Glasgow & West Scotland

Crawford and McDevitt guilty of Michael Herbison murder

Michael Herbison
Image caption Michael Herbison's body was recovered from the River Leven at Renton

Two men have been convicted of brutally murdering a man and dumping his body in the River Leven in West Dunbartonshire.

Stephen Crawford, 24, and 20-year-old Darren McDevitt repeatedly stabbed Michael Herbison on a cycle path in Renton on 29 August 2011.

The 35-year-old's body was recovered from the water near the town's Dalquhurn Estate the following day.

Crawford and McDevitt, both from Dumbarton, face mandatory life terms when they are sentenced next month.

A third man, 29-year-old Nicky Gordon, also from Dumbarton, was charged with murdering Mr Herbison but the Crown withdrew the charge at the close of its case.

Air rifle

The High Court in Glasgow heard that Mr Herbison had attended a party with Crawford and McDevitt in Tontine Park on the night he was murdered.

After 21:00, Mr Herbison left to buy alcohol and cigarettes and told a friend he was then going to meet Crawford at the Polaroid bridge on the river towpath at Renton.

Crawford and McDevitt were seen leaving the party after Mr Herbison.

They had an air rifle with them and said they were going to shoot rats down by the river.

The jury accepted the Crown's case that during the subsequent meeting, both accused attacked and killed Mr Herbison, with no reason given for the incident.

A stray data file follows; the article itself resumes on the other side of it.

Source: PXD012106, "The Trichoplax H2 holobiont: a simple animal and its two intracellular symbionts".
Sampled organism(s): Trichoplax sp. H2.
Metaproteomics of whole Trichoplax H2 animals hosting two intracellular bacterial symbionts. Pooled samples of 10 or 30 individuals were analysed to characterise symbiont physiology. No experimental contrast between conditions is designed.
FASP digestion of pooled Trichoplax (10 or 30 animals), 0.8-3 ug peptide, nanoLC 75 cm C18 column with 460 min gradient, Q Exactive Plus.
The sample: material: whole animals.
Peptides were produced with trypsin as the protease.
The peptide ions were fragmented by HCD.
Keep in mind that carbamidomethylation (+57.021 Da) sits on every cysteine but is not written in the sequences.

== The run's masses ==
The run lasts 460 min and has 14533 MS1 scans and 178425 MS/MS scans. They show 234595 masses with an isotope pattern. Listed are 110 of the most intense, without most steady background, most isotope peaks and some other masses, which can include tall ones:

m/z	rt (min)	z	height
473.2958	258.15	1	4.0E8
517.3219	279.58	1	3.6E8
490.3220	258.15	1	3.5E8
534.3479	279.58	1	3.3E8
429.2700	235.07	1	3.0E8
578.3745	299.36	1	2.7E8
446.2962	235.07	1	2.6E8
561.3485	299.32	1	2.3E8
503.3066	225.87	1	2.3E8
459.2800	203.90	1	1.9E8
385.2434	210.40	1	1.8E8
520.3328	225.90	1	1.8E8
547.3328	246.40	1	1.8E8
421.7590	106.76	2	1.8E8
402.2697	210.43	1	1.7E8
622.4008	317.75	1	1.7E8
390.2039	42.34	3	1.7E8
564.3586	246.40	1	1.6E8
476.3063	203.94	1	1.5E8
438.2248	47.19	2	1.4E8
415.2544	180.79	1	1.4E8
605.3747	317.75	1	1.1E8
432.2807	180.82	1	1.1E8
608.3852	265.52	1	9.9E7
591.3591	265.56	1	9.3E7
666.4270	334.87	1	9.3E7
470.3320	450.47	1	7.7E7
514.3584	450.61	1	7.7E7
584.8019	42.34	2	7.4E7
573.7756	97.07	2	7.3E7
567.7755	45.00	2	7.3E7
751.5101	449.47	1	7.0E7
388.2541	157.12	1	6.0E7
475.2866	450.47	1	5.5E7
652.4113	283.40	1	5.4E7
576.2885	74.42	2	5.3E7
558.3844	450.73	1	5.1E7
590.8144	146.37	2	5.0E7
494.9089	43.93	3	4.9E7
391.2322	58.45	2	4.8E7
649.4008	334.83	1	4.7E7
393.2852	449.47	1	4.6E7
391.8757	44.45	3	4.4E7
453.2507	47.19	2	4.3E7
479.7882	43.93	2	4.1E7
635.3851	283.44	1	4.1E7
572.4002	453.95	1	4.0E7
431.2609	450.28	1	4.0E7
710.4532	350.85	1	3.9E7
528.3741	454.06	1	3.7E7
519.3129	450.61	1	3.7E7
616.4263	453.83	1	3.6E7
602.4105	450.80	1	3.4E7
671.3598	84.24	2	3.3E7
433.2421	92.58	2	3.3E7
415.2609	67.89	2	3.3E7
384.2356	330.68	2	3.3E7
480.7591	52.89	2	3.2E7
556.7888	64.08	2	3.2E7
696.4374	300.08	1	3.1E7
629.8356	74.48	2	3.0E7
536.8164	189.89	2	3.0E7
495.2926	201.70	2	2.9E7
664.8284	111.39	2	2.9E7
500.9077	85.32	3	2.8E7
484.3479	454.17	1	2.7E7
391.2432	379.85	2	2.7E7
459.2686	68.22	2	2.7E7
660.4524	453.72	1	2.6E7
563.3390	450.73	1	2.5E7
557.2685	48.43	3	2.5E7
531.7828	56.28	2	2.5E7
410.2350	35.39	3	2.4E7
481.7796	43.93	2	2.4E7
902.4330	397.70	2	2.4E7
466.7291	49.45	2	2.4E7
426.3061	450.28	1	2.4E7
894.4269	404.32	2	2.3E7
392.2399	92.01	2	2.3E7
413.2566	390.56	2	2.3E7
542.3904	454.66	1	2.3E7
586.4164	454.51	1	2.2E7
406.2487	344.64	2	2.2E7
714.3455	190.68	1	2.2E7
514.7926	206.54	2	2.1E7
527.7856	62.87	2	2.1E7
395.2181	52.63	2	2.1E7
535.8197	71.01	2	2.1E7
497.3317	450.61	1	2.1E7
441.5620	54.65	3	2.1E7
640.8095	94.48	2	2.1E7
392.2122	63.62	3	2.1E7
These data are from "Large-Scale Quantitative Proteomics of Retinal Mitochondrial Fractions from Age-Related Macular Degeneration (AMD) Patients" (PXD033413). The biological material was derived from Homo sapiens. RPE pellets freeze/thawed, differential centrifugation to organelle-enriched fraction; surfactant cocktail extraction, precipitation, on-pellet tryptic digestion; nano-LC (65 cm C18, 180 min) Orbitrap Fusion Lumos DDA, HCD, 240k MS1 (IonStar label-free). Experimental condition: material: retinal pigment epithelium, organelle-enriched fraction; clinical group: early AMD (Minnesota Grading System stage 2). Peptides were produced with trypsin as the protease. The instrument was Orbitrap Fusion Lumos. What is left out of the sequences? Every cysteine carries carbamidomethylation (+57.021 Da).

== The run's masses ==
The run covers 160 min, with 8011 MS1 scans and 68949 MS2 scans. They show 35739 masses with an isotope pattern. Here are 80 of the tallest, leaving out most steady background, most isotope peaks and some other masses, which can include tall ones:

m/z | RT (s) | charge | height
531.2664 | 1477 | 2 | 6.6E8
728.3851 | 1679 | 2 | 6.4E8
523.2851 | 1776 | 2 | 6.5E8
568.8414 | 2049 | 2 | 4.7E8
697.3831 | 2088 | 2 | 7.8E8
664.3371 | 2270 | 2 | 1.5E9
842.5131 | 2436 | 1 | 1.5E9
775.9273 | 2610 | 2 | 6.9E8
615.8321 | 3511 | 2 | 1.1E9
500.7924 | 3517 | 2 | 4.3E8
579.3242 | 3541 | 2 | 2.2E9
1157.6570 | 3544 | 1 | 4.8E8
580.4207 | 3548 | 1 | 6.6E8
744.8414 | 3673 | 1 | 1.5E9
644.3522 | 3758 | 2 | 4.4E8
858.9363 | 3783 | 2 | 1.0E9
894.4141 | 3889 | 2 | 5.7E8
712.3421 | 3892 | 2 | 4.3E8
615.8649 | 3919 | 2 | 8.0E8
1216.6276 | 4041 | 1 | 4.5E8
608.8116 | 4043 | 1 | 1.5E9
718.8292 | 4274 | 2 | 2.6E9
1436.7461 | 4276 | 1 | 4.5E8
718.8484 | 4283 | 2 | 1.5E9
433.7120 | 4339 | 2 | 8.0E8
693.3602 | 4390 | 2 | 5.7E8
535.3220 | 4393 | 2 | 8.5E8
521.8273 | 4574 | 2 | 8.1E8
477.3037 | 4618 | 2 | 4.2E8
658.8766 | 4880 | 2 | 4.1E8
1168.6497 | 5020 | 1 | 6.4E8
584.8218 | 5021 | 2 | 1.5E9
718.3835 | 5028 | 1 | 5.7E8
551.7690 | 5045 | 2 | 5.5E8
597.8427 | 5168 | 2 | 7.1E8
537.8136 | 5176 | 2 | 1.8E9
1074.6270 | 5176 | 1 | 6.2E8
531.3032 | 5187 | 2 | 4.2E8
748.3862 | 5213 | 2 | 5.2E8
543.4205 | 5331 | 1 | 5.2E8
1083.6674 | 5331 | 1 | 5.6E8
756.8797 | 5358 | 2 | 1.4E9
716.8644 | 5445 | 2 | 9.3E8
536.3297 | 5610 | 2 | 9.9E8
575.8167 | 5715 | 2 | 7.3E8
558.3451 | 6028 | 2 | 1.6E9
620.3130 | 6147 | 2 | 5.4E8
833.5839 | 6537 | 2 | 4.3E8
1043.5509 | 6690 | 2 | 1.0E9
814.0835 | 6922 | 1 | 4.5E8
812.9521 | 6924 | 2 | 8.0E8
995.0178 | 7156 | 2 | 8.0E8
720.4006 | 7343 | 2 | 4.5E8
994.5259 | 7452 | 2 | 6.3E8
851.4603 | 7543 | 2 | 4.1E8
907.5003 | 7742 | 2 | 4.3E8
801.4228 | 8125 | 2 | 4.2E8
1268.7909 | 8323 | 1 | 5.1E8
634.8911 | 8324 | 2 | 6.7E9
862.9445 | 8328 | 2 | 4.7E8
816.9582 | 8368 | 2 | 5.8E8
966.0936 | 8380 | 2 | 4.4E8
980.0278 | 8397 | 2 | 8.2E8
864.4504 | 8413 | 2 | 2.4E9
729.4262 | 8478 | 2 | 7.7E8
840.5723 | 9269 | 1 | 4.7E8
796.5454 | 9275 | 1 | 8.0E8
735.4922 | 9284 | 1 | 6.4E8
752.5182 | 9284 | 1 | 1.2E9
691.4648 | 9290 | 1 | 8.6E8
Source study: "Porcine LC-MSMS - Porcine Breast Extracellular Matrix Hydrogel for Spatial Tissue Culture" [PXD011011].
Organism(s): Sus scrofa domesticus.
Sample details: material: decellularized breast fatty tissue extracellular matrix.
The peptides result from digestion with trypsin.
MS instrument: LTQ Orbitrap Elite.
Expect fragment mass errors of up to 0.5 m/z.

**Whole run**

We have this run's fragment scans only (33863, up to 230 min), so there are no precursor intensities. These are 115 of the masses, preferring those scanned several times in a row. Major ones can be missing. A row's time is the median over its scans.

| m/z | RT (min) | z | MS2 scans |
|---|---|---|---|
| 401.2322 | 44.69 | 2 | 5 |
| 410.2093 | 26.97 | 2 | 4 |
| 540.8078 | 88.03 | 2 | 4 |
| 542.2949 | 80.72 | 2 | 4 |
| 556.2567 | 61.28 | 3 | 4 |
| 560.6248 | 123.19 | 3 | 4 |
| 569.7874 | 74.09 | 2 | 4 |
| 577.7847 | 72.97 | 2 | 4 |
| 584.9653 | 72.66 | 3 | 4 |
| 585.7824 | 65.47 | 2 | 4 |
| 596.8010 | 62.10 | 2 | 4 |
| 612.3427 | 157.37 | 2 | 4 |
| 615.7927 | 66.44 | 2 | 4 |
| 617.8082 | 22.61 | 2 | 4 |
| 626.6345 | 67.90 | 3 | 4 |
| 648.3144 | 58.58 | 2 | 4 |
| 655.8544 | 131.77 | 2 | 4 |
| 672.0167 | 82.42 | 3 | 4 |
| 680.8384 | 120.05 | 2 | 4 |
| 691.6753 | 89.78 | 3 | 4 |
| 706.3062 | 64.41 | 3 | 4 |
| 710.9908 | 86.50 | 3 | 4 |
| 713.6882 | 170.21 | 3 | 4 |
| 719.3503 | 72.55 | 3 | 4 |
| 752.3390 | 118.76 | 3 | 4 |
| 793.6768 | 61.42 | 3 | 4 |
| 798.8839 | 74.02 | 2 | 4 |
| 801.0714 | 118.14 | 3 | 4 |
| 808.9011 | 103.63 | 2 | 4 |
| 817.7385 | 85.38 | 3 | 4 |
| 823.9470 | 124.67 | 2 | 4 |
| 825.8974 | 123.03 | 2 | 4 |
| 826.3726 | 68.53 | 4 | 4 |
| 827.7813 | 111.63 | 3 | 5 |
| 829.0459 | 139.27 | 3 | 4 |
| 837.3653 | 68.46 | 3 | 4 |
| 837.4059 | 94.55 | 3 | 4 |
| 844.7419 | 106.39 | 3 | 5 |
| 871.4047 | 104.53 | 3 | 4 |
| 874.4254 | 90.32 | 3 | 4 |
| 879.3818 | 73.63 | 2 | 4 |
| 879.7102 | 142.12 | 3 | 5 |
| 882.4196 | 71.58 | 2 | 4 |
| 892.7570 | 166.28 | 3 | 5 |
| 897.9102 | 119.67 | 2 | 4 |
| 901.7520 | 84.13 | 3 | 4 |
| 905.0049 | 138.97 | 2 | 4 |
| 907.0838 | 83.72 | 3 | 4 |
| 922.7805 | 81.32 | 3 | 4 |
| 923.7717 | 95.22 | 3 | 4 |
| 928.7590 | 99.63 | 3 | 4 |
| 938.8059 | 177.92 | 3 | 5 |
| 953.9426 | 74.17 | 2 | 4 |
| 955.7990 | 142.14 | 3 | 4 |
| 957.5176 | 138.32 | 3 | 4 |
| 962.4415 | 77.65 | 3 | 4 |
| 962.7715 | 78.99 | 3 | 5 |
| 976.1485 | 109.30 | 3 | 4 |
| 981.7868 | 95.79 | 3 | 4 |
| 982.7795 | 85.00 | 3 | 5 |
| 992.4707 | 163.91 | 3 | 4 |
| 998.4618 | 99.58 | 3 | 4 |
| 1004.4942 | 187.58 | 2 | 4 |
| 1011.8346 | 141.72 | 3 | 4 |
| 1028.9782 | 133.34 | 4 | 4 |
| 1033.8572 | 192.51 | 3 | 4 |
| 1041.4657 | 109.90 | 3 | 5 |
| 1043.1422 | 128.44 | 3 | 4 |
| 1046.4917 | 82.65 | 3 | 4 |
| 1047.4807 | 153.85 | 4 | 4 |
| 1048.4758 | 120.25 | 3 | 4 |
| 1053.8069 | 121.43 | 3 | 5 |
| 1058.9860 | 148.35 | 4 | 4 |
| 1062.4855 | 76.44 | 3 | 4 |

The court was told that the pair repeatedly stabbed Mr Herbison and shot him on the right buttock with an air rifle.

The fatal stab wound cut the two main blood vessels in the abdomen. As Mr Herbison lay dying, the pair stripped off his clothing and threw his body into the river.

Pathologist Dr Marjorie Turner said the fatal stab wound penetrated 11 cms and there would have been massive blood loss.

Mr Herbison also had a slash wound on his face and a number of scratches which could have been caused by being dragged along the ground or by hitting rocks when he went into the River Leven.

False alibis

She also told the court that Mr Herbison "may have inhaled water and that drowning may have been a factor in his death", although he would have died from the stab wounds alone.

His body was recovered from the river by police divers the following day.

The trial heard that even while police were treating the case as that of a missing person both men made up false alibis for the night of the murder.

After the killing McDevitt was heard to say: "We've done him".

Forensic analysis of Crawford's shoes revealed spots of Mr Herbison's blood on them.

Both men now face mandatory life terms following their convictions by a majority guilty verdict.

Serious crime

Judge Lord Matthews deferred sentence on both until next month for background reports.

He will then determine how long each must serve before being eligible to apply for parole.

Speaking after Crawford and McDevitt's convictions, west of Scotland procurator fiscal John Dunn said: "Michael Herbison was violently murdered by these men in a cowardly and apparently motiveless attack.

"Taking the life of another is clearly the most serious of crimes and crimes which involve knives will continue to be dealt with as amongst the most serious crimes we require to address within our society.

"I would like to express my sincere condolences to Mr Herbison's family and friends. I cannot imagine the mental anguish they have suffered because of the actions of these men."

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